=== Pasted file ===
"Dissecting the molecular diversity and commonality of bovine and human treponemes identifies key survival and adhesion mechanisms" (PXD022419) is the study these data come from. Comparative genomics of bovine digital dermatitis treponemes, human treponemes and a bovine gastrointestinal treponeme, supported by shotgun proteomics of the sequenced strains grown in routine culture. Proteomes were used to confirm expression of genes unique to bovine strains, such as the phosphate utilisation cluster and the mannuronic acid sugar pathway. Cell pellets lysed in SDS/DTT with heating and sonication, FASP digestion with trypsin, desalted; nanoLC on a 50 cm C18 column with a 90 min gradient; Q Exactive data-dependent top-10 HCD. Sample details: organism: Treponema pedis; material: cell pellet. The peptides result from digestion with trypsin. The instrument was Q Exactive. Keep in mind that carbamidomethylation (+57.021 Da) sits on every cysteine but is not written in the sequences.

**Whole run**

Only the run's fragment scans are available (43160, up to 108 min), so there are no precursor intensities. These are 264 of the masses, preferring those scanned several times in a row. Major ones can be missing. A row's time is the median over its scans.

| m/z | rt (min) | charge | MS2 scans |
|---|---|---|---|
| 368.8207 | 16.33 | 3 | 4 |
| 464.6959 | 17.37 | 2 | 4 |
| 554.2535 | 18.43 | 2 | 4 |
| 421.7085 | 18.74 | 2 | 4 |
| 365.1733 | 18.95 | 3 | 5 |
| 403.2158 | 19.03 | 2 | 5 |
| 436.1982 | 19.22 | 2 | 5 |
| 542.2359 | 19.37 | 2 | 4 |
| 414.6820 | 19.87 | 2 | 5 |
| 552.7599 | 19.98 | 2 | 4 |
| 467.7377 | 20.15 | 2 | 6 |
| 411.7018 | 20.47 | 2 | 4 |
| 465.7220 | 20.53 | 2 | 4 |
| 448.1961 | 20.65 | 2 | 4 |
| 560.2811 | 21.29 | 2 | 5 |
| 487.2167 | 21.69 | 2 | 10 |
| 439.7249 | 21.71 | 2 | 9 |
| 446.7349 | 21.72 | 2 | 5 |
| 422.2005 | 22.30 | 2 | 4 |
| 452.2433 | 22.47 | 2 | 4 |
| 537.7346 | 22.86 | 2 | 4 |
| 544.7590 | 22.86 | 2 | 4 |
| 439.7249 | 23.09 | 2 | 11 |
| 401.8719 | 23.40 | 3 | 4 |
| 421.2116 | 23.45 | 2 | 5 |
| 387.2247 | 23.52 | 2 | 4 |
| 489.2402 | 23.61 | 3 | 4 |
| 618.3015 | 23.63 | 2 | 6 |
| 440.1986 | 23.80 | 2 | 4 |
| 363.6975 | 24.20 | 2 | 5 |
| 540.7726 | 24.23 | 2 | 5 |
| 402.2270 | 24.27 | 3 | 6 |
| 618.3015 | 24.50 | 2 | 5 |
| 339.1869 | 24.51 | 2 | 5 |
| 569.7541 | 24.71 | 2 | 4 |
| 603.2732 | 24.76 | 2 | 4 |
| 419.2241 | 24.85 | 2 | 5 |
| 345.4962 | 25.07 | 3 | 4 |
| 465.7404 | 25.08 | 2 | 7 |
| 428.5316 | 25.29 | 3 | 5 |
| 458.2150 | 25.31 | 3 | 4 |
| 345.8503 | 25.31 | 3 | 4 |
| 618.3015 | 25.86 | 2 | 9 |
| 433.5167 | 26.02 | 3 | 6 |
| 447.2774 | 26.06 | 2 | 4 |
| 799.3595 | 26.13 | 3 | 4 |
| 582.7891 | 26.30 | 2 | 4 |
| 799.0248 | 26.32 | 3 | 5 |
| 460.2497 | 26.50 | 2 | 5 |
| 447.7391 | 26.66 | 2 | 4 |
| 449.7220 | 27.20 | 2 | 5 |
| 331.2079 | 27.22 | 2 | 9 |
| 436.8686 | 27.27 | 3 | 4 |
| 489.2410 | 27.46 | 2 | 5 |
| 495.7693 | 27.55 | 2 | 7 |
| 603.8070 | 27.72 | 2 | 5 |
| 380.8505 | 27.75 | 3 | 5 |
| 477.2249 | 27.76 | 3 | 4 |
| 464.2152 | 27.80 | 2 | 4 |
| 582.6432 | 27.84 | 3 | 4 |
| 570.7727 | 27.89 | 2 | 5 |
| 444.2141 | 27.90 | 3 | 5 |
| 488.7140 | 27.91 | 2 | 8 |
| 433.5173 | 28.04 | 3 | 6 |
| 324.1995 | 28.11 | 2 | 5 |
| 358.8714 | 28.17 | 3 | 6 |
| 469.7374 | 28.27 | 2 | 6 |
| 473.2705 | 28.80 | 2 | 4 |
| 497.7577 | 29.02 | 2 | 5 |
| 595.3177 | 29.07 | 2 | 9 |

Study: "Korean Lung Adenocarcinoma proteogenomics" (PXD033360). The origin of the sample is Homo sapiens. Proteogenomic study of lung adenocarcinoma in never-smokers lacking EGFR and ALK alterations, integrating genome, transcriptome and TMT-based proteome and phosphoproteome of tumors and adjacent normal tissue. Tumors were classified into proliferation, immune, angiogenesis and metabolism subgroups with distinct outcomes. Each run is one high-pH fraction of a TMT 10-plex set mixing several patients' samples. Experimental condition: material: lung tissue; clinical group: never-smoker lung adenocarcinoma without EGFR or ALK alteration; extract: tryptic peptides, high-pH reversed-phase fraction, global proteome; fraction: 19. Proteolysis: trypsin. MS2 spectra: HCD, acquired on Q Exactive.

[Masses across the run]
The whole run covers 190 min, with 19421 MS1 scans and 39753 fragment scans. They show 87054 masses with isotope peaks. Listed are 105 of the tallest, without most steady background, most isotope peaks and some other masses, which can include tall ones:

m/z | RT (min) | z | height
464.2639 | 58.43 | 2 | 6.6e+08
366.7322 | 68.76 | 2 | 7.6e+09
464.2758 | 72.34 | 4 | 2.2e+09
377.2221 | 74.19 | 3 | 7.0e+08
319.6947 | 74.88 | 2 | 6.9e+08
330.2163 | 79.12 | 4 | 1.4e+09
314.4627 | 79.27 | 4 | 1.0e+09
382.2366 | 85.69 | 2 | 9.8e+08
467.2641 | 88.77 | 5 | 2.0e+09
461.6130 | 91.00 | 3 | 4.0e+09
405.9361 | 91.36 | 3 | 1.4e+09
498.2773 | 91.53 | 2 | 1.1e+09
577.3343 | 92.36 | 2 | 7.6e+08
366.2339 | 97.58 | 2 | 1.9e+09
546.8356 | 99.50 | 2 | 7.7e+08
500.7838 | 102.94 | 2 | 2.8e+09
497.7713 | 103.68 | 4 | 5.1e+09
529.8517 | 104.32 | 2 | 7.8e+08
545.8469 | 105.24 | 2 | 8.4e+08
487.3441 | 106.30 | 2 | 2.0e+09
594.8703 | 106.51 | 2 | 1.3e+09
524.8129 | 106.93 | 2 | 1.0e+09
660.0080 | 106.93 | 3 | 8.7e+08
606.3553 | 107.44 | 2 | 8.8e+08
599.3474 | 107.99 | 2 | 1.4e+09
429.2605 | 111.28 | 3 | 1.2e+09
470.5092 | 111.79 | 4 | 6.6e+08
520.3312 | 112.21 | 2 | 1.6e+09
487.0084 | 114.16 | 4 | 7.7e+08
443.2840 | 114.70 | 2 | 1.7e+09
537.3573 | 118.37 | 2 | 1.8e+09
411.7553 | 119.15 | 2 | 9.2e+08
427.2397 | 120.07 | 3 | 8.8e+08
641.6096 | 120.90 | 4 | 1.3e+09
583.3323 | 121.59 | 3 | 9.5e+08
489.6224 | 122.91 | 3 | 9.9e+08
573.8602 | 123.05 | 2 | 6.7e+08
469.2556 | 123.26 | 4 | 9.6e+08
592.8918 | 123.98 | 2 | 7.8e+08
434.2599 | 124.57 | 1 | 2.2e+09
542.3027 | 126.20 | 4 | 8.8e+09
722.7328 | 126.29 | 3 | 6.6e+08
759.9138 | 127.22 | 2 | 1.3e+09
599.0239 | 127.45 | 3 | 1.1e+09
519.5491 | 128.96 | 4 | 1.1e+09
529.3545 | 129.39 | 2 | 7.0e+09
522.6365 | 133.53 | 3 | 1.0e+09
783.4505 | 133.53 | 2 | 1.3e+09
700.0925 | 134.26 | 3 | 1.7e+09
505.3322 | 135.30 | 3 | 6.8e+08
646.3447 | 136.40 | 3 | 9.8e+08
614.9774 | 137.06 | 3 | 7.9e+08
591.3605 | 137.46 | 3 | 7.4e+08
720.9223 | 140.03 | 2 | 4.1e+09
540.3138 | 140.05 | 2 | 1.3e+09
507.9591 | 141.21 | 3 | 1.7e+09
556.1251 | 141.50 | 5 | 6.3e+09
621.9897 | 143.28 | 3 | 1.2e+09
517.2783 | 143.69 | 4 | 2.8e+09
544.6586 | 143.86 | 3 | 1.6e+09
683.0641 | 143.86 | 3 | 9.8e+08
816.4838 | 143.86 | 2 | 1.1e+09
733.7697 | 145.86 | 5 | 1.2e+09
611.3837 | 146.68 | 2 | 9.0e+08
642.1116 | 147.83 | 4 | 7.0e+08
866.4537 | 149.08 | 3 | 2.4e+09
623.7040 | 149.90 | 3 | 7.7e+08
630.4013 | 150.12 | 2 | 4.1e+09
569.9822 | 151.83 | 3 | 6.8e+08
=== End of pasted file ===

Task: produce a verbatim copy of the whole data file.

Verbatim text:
"Dissecting the molecular diversity and commonality of bovine and human treponemes identifies key survival and adhesion mechanisms" (PXD022419) is the study these data come from. Comparative genomics of bovine digital dermatitis treponemes, human treponemes and a bovine gastrointestinal treponeme, supported by shotgun proteomics of the sequenced strains grown in routine culture. Proteomes were used to confirm expression of genes unique to bovine strains, such as the phosphate utilisation cluster and the mannuronic acid sugar pathway. Cell pellets lysed in SDS/DTT with heating and sonication, FASP digestion with trypsin, desalted; nanoLC on a 50 cm C18 column with a 90 min gradient; Q Exactive data-dependent top-10 HCD. Sample details: organism: Treponema pedis; material: cell pellet. The peptides result from digestion with trypsin. The instrument was Q Exactive. Keep in mind that carbamidomethylation (+57.021 Da) sits on every cysteine but is not written in the sequences.

**Whole run**

Only the run's fragment scans are available (43160, up to 108 min), so there are no precursor intensities. These are 264 of the masses, preferring those scanned several times in a row. Major ones can be missing. A row's time is the median over its scans.

| m/z | rt (min) | charge | MS2 scans |
|---|---|---|---|
| 368.8207 | 16.33 | 3 | 4 |
| 464.6959 | 17.37 | 2 | 4 |
| 554.2535 | 18.43 | 2 | 4 |
| 421.7085 | 18.74 | 2 | 4 |
| 365.1733 | 18.95 | 3 | 5 |
| 403.2158 | 19.03 | 2 | 5 |
| 436.1982 | 19.22 | 2 | 5 |
| 542.2359 | 19.37 | 2 | 4 |
| 414.6820 | 19.87 | 2 | 5 |
| 552.7599 | 19.98 | 2 | 4 |
| 467.7377 | 20.15 | 2 | 6 |
| 411.7018 | 20.47 | 2 | 4 |
| 465.7220 | 20.53 | 2 | 4 |
| 448.1961 | 20.65 | 2 | 4 |
| 560.2811 | 21.29 | 2 | 5 |
| 487.2167 | 21.69 | 2 | 10 |
| 439.7249 | 21.71 | 2 | 9 |
| 446.7349 | 21.72 | 2 | 5 |
| 422.2005 | 22.30 | 2 | 4 |
| 452.2433 | 22.47 | 2 | 4 |
| 537.7346 | 22.86 | 2 | 4 |
| 544.7590 | 22.86 | 2 | 4 |
| 439.7249 | 23.09 | 2 | 11 |
| 401.8719 | 23.40 | 3 | 4 |
| 421.2116 | 23.45 | 2 | 5 |
| 387.2247 | 23.52 | 2 | 4 |
| 489.2402 | 23.61 | 3 | 4 |
| 618.3015 | 23.63 | 2 | 6 |
| 440.1986 | 23.80 | 2 | 4 |
| 363.6975 | 24.20 | 2 | 5 |
| 540.7726 | 24.23 | 2 | 5 |
| 402.2270 | 24.27 | 3 | 6 |
| 618.3015 | 24.50 | 2 | 5 |
| 339.1869 | 24.51 | 2 | 5 |
| 569.7541 | 24.71 | 2 | 4 |
| 603.2732 | 24.76 | 2 | 4 |
| 419.2241 | 24.85 | 2 | 5 |
| 345.4962 | 25.07 | 3 | 4 |
| 465.7404 | 25.08 | 2 | 7 |
| 428.5316 | 25.29 | 3 | 5 |
| 458.2150 | 25.31 | 3 | 4 |
| 345.8503 | 25.31 | 3 | 4 |
| 618.3015 | 25.86 | 2 | 9 |
| 433.5167 | 26.02 | 3 | 6 |
| 447.2774 | 26.06 | 2 | 4 |
| 799.3595 | 26.13 | 3 | 4 |
| 582.7891 | 26.30 | 2 | 4 |
| 799.0248 | 26.32 | 3 | 5 |
| 460.2497 | 26.50 | 2 | 5 |
| 447.7391 | 26.66 | 2 | 4 |
| 449.7220 | 27.20 | 2 | 5 |
| 331.2079 | 27.22 | 2 | 9 |
| 436.8686 | 27.27 | 3 | 4 |
| 489.2410 | 27.46 | 2 | 5 |
| 495.7693 | 27.55 | 2 | 7 |
| 603.8070 | 27.72 | 2 | 5 |
| 380.8505 | 27.75 | 3 | 5 |
| 477.2249 | 27.76 | 3 | 4 |
| 464.2152 | 27.80 | 2 | 4 |
| 582.6432 | 27.84 | 3 | 4 |
| 570.7727 | 27.89 | 2 | 5 |
| 444.2141 | 27.90 | 3 | 5 |
| 488.7140 | 27.91 | 2 | 8 |
| 433.5173 | 28.04 | 3 | 6 |
| 324.1995 | 28.11 | 2 | 5 |
| 358.8714 | 28.17 | 3 | 6 |
| 469.7374 | 28.27 | 2 | 6 |
| 473.2705 | 28.80 | 2 | 4 |
| 497.7577 | 29.02 | 2 | 5 |
| 595.3177 | 29.07 | 2 | 9 |

Study: "Korean Lung Adenocarcinoma proteogenomics" (PXD033360). The origin of the sample is Homo sapiens. Proteogenomic study of lung adenocarcinoma in never-smokers lacking EGFR and ALK alterations, integrating genome, transcriptome and TMT-based proteome and phosphoproteome of tumors and adjacent normal tissue. Tumors were classified into proliferation, immune, angiogenesis and metabolism subgroups with distinct outcomes. Each run is one high-pH fraction of a TMT 10-plex set mixing several patients' samples. Experimental condition: material: lung tissue; clinical group: never-smoker lung adenocarcinoma without EGFR or ALK alteration; extract: tryptic peptides, high-pH reversed-phase fraction, global proteome; fraction: 19. Proteolysis: trypsin. MS2 spectra: HCD, acquired on Q Exactive.

[Masses across the run]
The whole run covers 190 min, with 19421 MS1 scans and 39753 fragment scans. They show 87054 masses with isotope peaks. Listed are 105 of the tallest, without most steady background, most isotope peaks and some other masses, which can include tall ones:

m/z | RT (min) | z | height
464.2639 | 58.43 | 2 | 6.6e+08
366.7322 | 68.76 | 2 | 7.6e+09
464.2758 | 72.34 | 4 | 2.2e+09
377.2221 | 74.19 | 3 | 7.0e+08
319.6947 | 74.88 | 2 | 6.9e+08
330.2163 | 79.12 | 4 | 1.4e+09
314.4627 | 79.27 | 4 | 1.0e+09
382.2366 | 85.69 | 2 | 9.8e+08
467.2641 | 88.77 | 5 | 2.0e+09
461.6130 | 91.00 | 3 | 4.0e+09
405.9361 | 91.36 | 3 | 1.4e+09
498.2773 | 91.53 | 2 | 1.1e+09
577.3343 | 92.36 | 2 | 7.6e+08
366.2339 | 97.58 | 2 | 1.9e+09
546.8356 | 99.50 | 2 | 7.7e+08
500.7838 | 102.94 | 2 | 2.8e+09
497.7713 | 103.68 | 4 | 5.1e+09
529.8517 | 104.32 | 2 | 7.8e+08
545.8469 | 105.24 | 2 | 8.4e+08
487.3441 | 106.30 | 2 | 2.0e+09
594.8703 | 106.51 | 2 | 1.3e+09
524.8129 | 106.93 | 2 | 1.0e+09
660.0080 | 106.93 | 3 | 8.7e+08
606.3553 | 107.44 | 2 | 8.8e+08
599.3474 | 107.99 | 2 | 1.4e+09
429.2605 | 111.28 | 3 | 1.2e+09
470.5092 | 111.79 | 4 | 6.6e+08
520.3312 | 112.21 | 2 | 1.6e+09
487.0084 | 114.16 | 4 | 7.7e+08
443.2840 | 114.70 | 2 | 1.7e+09
537.3573 | 118.37 | 2 | 1.8e+09
411.7553 | 119.15 | 2 | 9.2e+08
427.2397 | 120.07 | 3 | 8.8e+08
641.6096 | 120.90 | 4 | 1.3e+09
583.3323 | 121.59 | 3 | 9.5e+08
489.6224 | 122.91 | 3 | 9.9e+08
573.8602 | 123.05 | 2 | 6.7e+08
469.2556 | 123.26 | 4 | 9.6e+08
592.8918 | 123.98 | 2 | 7.8e+08
434.2599 | 124.57 | 1 | 2.2e+09
542.3027 | 126.20 | 4 | 8.8e+09
722.7328 | 126.29 | 3 | 6.6e+08
759.9138 | 127.22 | 2 | 1.3e+09
599.0239 | 127.45 | 3 | 1.1e+09
519.5491 | 128.96 | 4 | 1.1e+09
529.3545 | 129.39 | 2 | 7.0e+09
522.6365 | 133.53 | 3 | 1.0e+09
783.4505 | 133.53 | 2 | 1.3e+09
700.0925 | 134.26 | 3 | 1.7e+09
505.3322 | 135.30 | 3 | 6.8e+08
646.3447 | 136.40 | 3 | 9.8e+08
614.9774 | 137.06 | 3 | 7.9e+08
591.3605 | 137.46 | 3 | 7.4e+08
720.9223 | 140.03 | 2 | 4.1e+09
540.3138 | 140.05 | 2 | 1.3e+09
507.9591 | 141.21 | 3 | 1.7e+09
556.1251 | 141.50 | 5 | 6.3e+09
621.9897 | 143.28 | 3 | 1.2e+09
517.2783 | 143.69 | 4 | 2.8e+09
544.6586 | 143.86 | 3 | 1.6e+09
683.0641 | 143.86 | 3 | 9.8e+08
816.4838 | 143.86 | 2 | 1.1e+09
733.7697 | 145.86 | 5 | 1.2e+09
611.3837 | 146.68 | 2 | 9.0e+08
642.1116 | 147.83 | 4 | 7.0e+08
866.4537 | 149.08 | 3 | 2.4e+09
623.7040 | 149.90 | 3 | 7.7e+08
630.4013 | 150.12 | 2 | 4.1e+09
569.9822 | 151.83 | 3 | 6.8e+08